U.S. Pat. No. 3,712,613 is not directed to encouraging aerobic conditioning because it does not maintain the stimulus for 20 to 30 minute periods at 70 to 85 percent of maximum. In the patented device, the user is in an easy chair, and he would tend to do more resting than exercise. Additionally, no dynamic information relative to the performance is provided.


The present invention will be better understood from the following detailed description thereof, when taken in light of the accompanying drawings wherein:

FIG. 1 is a representation of the user relative to the equipment;

FIG. 2 is a block diagram of the preferred apparatus for carrying out the subject method;

FIG. 3 is a detailed block diagram of a portion of the diagram of FIG. 2;

FIG. 4 is a further block drawing with waveforms of a further portion of the apparatus of FIG. 2;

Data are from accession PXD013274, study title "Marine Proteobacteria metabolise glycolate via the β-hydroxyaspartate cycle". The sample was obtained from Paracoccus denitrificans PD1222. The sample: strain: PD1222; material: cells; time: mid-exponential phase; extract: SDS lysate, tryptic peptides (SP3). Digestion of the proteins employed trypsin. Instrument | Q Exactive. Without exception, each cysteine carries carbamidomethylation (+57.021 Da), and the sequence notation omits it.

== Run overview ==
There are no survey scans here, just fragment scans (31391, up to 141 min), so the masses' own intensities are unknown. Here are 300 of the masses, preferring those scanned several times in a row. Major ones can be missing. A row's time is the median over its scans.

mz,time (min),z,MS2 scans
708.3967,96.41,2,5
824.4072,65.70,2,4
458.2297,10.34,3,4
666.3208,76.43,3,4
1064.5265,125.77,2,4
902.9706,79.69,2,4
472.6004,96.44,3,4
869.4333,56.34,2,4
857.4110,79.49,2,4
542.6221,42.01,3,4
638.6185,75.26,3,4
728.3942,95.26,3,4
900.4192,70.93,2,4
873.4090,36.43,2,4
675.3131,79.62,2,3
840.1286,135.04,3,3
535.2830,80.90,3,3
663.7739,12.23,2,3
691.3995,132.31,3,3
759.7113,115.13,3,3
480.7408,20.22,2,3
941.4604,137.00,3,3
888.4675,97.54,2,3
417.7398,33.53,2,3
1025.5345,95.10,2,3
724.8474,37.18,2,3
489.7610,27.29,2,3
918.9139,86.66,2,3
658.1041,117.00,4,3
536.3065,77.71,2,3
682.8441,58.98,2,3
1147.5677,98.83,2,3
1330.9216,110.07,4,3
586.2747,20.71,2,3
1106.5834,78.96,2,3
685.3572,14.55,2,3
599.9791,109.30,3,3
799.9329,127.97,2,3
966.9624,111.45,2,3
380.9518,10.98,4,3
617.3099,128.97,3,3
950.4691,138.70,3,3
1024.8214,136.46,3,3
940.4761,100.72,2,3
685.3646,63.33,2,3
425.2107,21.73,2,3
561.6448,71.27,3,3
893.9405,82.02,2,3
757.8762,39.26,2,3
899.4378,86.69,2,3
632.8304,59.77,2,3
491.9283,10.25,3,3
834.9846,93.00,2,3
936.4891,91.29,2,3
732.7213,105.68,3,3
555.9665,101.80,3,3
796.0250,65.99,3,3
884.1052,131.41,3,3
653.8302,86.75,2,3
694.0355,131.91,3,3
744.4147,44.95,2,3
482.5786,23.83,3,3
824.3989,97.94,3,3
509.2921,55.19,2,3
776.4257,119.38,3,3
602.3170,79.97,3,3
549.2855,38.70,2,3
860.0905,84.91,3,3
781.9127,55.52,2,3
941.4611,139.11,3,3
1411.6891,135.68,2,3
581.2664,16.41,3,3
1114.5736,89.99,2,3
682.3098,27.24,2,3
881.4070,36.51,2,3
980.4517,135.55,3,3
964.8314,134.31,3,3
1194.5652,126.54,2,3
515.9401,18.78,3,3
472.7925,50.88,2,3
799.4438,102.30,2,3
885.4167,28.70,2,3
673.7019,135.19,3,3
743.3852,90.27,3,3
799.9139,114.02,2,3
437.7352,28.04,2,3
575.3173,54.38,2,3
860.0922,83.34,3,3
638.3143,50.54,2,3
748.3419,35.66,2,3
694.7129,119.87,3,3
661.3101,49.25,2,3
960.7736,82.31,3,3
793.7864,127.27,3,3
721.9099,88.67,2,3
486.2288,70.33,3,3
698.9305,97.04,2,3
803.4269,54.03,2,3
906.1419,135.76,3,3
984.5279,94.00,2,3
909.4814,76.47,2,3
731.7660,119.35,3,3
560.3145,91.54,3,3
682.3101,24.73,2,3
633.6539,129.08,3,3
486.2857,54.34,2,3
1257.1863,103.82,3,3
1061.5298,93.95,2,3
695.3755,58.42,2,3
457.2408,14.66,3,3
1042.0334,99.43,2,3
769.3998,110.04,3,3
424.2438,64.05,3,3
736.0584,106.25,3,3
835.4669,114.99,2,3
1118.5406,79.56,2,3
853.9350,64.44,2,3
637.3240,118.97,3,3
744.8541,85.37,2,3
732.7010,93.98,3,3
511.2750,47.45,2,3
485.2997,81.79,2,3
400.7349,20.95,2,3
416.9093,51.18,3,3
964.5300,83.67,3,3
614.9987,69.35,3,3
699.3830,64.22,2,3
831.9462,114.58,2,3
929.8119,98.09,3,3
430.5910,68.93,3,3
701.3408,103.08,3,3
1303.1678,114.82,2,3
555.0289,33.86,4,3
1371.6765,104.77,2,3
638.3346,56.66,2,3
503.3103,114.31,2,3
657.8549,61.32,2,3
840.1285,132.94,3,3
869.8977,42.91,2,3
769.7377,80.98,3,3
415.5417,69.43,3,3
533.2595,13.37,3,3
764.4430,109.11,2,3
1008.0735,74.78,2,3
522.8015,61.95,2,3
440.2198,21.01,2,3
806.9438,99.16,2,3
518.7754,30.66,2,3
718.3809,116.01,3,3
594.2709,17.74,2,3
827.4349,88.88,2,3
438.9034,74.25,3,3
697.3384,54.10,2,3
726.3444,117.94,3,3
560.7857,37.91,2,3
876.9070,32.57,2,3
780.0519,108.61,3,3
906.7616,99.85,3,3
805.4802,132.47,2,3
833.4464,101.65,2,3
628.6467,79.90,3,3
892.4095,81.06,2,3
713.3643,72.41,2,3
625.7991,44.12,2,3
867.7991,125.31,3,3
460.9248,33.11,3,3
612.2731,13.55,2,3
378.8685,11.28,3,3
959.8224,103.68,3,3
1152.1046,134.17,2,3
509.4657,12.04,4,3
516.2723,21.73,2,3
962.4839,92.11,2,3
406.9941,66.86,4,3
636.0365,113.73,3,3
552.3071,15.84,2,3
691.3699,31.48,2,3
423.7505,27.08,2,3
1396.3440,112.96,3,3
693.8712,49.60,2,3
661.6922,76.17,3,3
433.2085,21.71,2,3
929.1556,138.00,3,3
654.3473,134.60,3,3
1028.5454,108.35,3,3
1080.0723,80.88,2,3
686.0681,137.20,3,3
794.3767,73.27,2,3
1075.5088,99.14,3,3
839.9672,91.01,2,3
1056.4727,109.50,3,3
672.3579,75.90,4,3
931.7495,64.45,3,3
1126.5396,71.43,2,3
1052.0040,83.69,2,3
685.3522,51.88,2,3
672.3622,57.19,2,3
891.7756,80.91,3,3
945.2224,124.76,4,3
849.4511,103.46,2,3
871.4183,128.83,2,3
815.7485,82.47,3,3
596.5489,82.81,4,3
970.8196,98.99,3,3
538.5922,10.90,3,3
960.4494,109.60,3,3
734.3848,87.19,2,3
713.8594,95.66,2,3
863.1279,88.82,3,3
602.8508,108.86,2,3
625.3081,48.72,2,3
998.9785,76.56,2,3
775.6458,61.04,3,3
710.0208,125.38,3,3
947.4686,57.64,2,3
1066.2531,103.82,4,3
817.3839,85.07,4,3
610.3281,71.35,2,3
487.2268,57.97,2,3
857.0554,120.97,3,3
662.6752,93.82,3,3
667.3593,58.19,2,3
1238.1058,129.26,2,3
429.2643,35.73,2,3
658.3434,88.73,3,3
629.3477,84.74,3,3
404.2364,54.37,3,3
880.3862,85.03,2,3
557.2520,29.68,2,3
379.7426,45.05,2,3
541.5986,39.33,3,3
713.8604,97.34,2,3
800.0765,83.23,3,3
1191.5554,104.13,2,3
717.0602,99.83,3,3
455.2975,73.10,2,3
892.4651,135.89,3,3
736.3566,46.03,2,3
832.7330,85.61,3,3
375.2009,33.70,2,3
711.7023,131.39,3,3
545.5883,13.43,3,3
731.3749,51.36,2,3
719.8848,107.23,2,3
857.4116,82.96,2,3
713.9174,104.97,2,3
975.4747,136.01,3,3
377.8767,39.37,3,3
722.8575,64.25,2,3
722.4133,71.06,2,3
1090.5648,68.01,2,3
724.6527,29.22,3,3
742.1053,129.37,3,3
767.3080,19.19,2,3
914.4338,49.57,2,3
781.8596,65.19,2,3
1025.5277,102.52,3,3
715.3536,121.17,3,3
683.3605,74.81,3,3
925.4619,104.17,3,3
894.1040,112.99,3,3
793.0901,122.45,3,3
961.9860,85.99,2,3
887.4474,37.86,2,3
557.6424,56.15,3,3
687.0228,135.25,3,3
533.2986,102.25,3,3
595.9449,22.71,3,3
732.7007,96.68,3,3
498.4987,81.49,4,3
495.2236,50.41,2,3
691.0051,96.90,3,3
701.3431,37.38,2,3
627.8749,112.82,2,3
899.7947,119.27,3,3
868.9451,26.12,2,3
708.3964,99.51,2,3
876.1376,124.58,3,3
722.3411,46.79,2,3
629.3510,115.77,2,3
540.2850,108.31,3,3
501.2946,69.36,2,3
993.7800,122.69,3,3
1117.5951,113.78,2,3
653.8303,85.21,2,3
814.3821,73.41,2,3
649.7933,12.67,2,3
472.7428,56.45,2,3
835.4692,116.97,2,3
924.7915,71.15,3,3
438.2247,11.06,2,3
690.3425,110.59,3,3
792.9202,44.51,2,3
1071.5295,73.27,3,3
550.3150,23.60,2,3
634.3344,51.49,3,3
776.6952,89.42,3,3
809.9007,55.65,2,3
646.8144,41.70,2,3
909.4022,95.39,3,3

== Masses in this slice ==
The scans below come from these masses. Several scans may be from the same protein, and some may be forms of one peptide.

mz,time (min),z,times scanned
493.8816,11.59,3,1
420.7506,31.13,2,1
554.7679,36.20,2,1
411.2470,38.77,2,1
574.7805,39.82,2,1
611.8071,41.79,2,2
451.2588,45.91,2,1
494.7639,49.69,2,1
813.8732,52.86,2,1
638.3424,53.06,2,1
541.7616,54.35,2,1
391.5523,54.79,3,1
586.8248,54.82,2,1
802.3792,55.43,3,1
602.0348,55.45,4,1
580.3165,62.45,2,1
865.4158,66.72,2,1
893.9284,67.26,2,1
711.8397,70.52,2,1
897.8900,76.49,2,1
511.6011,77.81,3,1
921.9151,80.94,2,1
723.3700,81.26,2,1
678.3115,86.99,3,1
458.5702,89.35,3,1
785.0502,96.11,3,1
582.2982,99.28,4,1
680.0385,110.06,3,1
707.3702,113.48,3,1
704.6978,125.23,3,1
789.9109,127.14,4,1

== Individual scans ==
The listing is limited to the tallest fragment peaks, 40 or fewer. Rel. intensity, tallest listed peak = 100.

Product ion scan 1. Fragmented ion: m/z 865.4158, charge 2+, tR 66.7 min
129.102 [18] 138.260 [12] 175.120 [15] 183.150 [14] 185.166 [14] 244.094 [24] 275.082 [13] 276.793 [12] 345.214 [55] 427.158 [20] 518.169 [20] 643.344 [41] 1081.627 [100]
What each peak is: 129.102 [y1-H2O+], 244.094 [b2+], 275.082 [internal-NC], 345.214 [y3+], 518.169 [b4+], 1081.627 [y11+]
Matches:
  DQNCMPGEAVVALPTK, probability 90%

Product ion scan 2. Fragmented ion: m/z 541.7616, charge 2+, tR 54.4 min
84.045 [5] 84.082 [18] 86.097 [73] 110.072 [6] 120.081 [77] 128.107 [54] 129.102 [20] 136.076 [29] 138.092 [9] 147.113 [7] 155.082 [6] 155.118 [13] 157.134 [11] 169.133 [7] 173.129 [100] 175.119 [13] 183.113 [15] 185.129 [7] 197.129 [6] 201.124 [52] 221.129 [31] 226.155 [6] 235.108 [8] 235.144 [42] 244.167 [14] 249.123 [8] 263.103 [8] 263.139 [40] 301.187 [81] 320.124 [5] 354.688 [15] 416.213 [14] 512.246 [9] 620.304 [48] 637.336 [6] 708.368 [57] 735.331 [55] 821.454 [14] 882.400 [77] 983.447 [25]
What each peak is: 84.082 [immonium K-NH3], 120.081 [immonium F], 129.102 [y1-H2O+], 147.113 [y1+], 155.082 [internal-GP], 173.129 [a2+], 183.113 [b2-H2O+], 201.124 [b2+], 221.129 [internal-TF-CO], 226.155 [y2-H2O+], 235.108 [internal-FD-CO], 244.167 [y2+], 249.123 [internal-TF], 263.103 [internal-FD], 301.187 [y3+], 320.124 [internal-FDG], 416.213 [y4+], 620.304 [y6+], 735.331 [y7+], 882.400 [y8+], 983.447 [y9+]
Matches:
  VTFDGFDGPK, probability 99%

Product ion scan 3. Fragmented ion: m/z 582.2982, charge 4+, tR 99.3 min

FIG. 5 is a chart showing the target zone defined by heart rate vs. age and years;

FIG. 6 is a further chart, based on target zone, but delineating the preferred range of minutes of exercise for a typical program per day or every other day; and

FIG. 7 is a pictorial view of the preferred monitor, illustrating a TV display.


In FIG. 1, a typical exerciser is shown as the treadmill 11, operated by the user 13. His pulse rate is picked up by pulse transducer 15, and transferred over signal lead 17 to TV monitor 21 via a circuit later to be described.

As treadmill 11 cycles, a magnetic or light beam pickoff generates a speed control signal, transferred over lead 18 to video tape cassette or other signal generator 19, for control of speed of the cassette, and, also for superposition on the video and further transfer over cable 23 to monitor 21.

A support 27 includes an on-off control 29, along with a speed control which, if used, may be manipulated by the user then by changing the relative speed of the video cassette patern with respect to the treadmill 13 to stay abreast of the target zone treadmill speed.